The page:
Thanks for the thoughtful and informative response. I did opt out of most of the stuff; have location tracking off, disabled Google +, Google Play Music, Books, Magazines, Games, Video, Hangouts, etc; use Startpage for most searches, use Firefox not Chrome, have Now turned off. Only occasionally use Gmail but I love Google Maps and Play Store.

        In any case, I tend to be a pessimist and skeptic about such things, especially when I have no real proof that "opting out" really does anything. It is nice to hear

        • by swillden (191260)

          You're welcome. I don't have any way to prove it, of course, but I can tell you that the opt outs do exactly what they say they do, as do the "delete my data" options on the dashboard. I've been somewhat involved in the latter and I know people who work on the opt outs. They take it very seriously. Google wants to offer you such a compelling value proposition, which means providing good services plus taking good care that your data is only used in appropriate ways, that you want to give your data. And if yo

  • Because he cannot even disclose his backdoor deals with the government to provide access willingly.

    Also black operations methods to intercept the data via satellite and radar still exist, by observing computer and electro emissions from cables over long-range. They call this technique Van Eck Phreaking: http://en.wikipedia.org/wiki/V... [wikipedia.org]

    Observe the TEMPEST emissions standards of NSA/DOD themselves, to get an idea of what signals can be remotely observed (virtually any signal can be, and they're very paranoid

    • by strstr (539330)

      Google should ask their engineers if they shielded their complex or not. Shielded all cables. Installed tinfoil hat, with mylar, and nu metal and an ion shield around their staffs brains. And whether or not the computers and screens are shielded. If not, all the Google data is very much still available to the NSA. lmfao.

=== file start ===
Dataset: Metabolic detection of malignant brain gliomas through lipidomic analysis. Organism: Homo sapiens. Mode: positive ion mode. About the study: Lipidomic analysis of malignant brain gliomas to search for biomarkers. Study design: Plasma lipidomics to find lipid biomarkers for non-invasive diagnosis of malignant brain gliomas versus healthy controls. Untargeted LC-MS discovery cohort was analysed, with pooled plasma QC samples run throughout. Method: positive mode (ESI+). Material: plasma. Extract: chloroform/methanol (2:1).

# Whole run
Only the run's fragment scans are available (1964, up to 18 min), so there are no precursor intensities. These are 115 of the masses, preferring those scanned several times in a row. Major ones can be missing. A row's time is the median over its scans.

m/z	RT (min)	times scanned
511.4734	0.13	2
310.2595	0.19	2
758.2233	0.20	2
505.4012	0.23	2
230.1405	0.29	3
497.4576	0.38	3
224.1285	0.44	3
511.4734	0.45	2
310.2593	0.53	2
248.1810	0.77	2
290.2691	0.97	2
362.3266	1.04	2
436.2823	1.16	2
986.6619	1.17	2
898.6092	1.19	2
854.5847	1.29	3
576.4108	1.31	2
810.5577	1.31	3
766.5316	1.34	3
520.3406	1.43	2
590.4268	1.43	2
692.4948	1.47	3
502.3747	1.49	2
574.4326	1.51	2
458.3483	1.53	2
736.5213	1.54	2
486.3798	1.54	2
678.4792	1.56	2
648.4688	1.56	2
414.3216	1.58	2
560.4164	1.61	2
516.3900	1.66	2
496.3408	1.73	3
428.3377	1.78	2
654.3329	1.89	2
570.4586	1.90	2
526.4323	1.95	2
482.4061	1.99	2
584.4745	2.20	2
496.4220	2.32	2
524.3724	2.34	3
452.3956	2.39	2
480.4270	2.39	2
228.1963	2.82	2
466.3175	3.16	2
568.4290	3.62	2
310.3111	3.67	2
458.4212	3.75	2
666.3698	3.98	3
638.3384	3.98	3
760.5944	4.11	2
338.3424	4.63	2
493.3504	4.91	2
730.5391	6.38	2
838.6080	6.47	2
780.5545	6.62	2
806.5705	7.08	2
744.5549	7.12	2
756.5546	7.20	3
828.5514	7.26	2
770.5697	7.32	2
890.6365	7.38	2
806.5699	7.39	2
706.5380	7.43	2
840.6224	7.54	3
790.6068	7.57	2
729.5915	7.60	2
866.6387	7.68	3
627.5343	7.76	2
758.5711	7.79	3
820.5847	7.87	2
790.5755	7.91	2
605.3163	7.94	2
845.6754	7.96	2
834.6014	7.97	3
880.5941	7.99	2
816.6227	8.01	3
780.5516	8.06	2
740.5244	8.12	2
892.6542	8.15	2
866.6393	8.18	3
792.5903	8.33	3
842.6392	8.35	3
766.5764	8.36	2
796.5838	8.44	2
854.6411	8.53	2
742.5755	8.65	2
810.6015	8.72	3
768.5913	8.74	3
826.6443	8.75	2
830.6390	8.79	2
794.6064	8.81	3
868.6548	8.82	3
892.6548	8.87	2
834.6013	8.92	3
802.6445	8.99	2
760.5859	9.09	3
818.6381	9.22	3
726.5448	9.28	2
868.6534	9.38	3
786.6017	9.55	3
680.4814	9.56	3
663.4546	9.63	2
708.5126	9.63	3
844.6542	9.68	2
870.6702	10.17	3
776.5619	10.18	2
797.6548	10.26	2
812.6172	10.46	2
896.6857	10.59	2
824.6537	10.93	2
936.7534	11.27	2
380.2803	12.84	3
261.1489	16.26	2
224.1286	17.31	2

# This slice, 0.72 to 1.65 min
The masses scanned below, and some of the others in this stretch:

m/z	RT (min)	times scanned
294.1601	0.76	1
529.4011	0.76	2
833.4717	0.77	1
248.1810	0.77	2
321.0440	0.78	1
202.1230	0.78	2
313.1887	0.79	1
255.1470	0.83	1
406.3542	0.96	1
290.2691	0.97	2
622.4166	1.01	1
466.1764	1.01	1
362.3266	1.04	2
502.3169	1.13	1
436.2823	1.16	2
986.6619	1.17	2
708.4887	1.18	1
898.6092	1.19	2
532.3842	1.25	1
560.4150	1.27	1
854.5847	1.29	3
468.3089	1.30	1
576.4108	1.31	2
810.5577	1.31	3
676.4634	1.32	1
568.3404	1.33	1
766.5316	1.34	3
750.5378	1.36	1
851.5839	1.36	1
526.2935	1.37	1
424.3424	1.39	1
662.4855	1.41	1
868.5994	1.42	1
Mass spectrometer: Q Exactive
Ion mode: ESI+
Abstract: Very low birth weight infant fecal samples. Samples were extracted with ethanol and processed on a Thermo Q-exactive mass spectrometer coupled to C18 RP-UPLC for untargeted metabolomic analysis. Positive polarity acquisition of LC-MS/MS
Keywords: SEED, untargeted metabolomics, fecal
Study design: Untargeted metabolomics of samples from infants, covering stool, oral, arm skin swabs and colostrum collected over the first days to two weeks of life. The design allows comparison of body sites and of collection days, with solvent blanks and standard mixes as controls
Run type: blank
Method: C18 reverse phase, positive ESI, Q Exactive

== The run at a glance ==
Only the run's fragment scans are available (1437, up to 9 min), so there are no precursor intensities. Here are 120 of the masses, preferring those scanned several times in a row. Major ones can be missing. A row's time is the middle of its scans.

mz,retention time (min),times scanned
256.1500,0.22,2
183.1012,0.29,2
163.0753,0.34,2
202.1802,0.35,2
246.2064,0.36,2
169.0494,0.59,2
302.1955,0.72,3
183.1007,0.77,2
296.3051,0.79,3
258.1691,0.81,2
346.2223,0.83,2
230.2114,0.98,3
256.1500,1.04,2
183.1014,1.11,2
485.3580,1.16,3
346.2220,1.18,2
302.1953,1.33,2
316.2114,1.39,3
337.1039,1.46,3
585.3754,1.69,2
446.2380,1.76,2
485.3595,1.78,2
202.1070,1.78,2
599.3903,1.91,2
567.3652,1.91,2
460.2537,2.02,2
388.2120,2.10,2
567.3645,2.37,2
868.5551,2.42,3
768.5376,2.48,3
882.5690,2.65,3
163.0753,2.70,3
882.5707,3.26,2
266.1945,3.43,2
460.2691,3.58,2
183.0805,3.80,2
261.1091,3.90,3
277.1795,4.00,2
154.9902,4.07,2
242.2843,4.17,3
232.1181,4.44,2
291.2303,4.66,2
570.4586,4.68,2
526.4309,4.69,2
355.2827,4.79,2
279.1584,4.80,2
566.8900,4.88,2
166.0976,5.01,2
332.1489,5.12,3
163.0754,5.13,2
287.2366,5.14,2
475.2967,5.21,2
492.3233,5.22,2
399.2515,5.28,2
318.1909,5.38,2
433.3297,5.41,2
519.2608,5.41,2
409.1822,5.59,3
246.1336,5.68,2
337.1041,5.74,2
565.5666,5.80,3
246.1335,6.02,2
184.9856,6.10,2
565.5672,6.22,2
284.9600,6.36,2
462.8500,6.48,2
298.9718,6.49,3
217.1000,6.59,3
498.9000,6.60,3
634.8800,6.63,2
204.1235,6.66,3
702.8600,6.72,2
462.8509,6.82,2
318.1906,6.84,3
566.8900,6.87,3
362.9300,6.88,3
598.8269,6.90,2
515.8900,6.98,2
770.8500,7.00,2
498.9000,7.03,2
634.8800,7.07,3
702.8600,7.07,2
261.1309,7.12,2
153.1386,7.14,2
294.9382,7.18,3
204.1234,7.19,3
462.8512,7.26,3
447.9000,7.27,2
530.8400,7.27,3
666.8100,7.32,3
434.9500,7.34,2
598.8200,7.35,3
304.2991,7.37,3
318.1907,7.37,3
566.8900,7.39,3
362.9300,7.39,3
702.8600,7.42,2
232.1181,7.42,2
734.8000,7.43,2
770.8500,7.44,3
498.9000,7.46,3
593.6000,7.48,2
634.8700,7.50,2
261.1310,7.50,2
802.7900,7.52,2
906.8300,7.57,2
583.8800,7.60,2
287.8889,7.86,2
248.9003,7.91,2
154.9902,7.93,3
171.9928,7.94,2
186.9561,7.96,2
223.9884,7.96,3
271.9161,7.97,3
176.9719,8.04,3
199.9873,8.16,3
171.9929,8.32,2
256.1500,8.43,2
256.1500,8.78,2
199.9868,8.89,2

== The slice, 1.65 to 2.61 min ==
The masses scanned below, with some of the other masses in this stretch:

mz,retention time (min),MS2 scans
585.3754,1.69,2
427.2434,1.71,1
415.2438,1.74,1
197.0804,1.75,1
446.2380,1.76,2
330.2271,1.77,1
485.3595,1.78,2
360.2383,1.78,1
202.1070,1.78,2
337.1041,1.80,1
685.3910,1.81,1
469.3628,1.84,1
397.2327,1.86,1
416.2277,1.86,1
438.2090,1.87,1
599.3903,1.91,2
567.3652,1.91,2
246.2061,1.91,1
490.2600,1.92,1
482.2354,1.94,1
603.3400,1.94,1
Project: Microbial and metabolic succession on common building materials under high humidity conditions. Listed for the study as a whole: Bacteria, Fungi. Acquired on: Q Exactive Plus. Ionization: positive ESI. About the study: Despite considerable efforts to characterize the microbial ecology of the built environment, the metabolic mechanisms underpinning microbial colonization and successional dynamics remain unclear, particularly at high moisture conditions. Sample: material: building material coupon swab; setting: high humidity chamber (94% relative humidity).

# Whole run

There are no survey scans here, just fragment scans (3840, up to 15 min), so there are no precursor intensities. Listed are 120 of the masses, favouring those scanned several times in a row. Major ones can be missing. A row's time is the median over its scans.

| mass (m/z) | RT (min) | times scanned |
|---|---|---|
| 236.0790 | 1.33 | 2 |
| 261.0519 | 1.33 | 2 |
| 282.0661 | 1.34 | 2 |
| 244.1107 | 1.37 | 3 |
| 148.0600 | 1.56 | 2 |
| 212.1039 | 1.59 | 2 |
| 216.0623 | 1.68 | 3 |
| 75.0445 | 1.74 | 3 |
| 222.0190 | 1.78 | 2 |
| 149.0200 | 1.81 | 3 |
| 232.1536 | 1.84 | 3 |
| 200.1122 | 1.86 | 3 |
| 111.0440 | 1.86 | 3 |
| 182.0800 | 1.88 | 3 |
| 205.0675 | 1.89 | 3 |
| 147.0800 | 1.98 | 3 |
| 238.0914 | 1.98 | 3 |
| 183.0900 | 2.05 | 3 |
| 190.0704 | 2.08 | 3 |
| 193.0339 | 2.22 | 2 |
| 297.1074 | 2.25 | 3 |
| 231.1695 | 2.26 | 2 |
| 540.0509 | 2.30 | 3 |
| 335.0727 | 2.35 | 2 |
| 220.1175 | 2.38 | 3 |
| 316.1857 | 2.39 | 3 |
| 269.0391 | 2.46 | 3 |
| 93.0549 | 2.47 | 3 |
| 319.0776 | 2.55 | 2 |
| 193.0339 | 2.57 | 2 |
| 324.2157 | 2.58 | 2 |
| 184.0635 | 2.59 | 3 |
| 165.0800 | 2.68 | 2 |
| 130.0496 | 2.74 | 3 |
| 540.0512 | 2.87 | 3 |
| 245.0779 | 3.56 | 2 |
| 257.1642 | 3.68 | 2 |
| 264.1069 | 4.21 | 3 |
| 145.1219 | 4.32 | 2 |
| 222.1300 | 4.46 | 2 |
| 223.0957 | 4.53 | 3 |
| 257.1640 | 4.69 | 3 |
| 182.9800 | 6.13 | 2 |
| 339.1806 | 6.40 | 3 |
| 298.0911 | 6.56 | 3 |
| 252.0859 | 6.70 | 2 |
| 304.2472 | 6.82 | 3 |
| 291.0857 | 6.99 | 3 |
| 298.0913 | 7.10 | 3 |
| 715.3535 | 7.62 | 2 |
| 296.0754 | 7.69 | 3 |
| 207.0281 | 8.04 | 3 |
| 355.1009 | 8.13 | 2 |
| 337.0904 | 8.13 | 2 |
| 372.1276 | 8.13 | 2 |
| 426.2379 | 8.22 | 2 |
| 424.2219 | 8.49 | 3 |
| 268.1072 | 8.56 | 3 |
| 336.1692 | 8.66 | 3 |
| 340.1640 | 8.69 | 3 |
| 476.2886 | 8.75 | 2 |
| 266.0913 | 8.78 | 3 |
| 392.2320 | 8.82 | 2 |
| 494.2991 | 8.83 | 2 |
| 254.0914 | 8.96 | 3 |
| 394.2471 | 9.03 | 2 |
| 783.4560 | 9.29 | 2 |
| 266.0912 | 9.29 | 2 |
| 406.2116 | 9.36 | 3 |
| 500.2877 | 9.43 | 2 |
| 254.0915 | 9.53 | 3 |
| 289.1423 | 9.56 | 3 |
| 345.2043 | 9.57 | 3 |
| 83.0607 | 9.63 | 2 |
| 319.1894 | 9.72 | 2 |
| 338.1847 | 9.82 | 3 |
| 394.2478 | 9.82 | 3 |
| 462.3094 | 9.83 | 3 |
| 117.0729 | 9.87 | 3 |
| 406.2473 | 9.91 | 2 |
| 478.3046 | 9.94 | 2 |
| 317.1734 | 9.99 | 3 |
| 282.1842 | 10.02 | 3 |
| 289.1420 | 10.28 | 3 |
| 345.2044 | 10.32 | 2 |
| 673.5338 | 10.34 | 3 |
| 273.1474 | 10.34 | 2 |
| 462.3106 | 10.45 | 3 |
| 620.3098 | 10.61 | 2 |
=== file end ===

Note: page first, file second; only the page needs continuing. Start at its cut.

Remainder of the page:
• From the article, “pretty sure that information within Google is now safe from any government’s prying eyes.” Well, pretty sure just doesn't cut it for me.
  • I am sure that his whole industry is based on provable metrics. So the prood is in the pudding my friend ... how can we know what you claim is true. 'pretty sure' does not go very far.
  • by sjbe (173966) on Saturday March 08, 2014 @05:30PM (#46436195)

    and they revealed that Google's data is now safely protected from the prying eyes of government organizations.

    Does anyone actually believe this? First off we know that all the government has to do is issue a National Security Letter [wikipedia.org] and Google will fold like a dish cloth. Eric Schmidt isn't about to go to jail to protect you. Second, he has every reason to publicly proclaim our data is "safely protected" in order to protect his business regardless of whether it is true. Third, he cannot possibly promise that even if he genuinely believes it because he can't prove it. Fourth, even if he could somehow be sure he's keeping the government snoops out, he won't provide anyone the access necessary to verify it.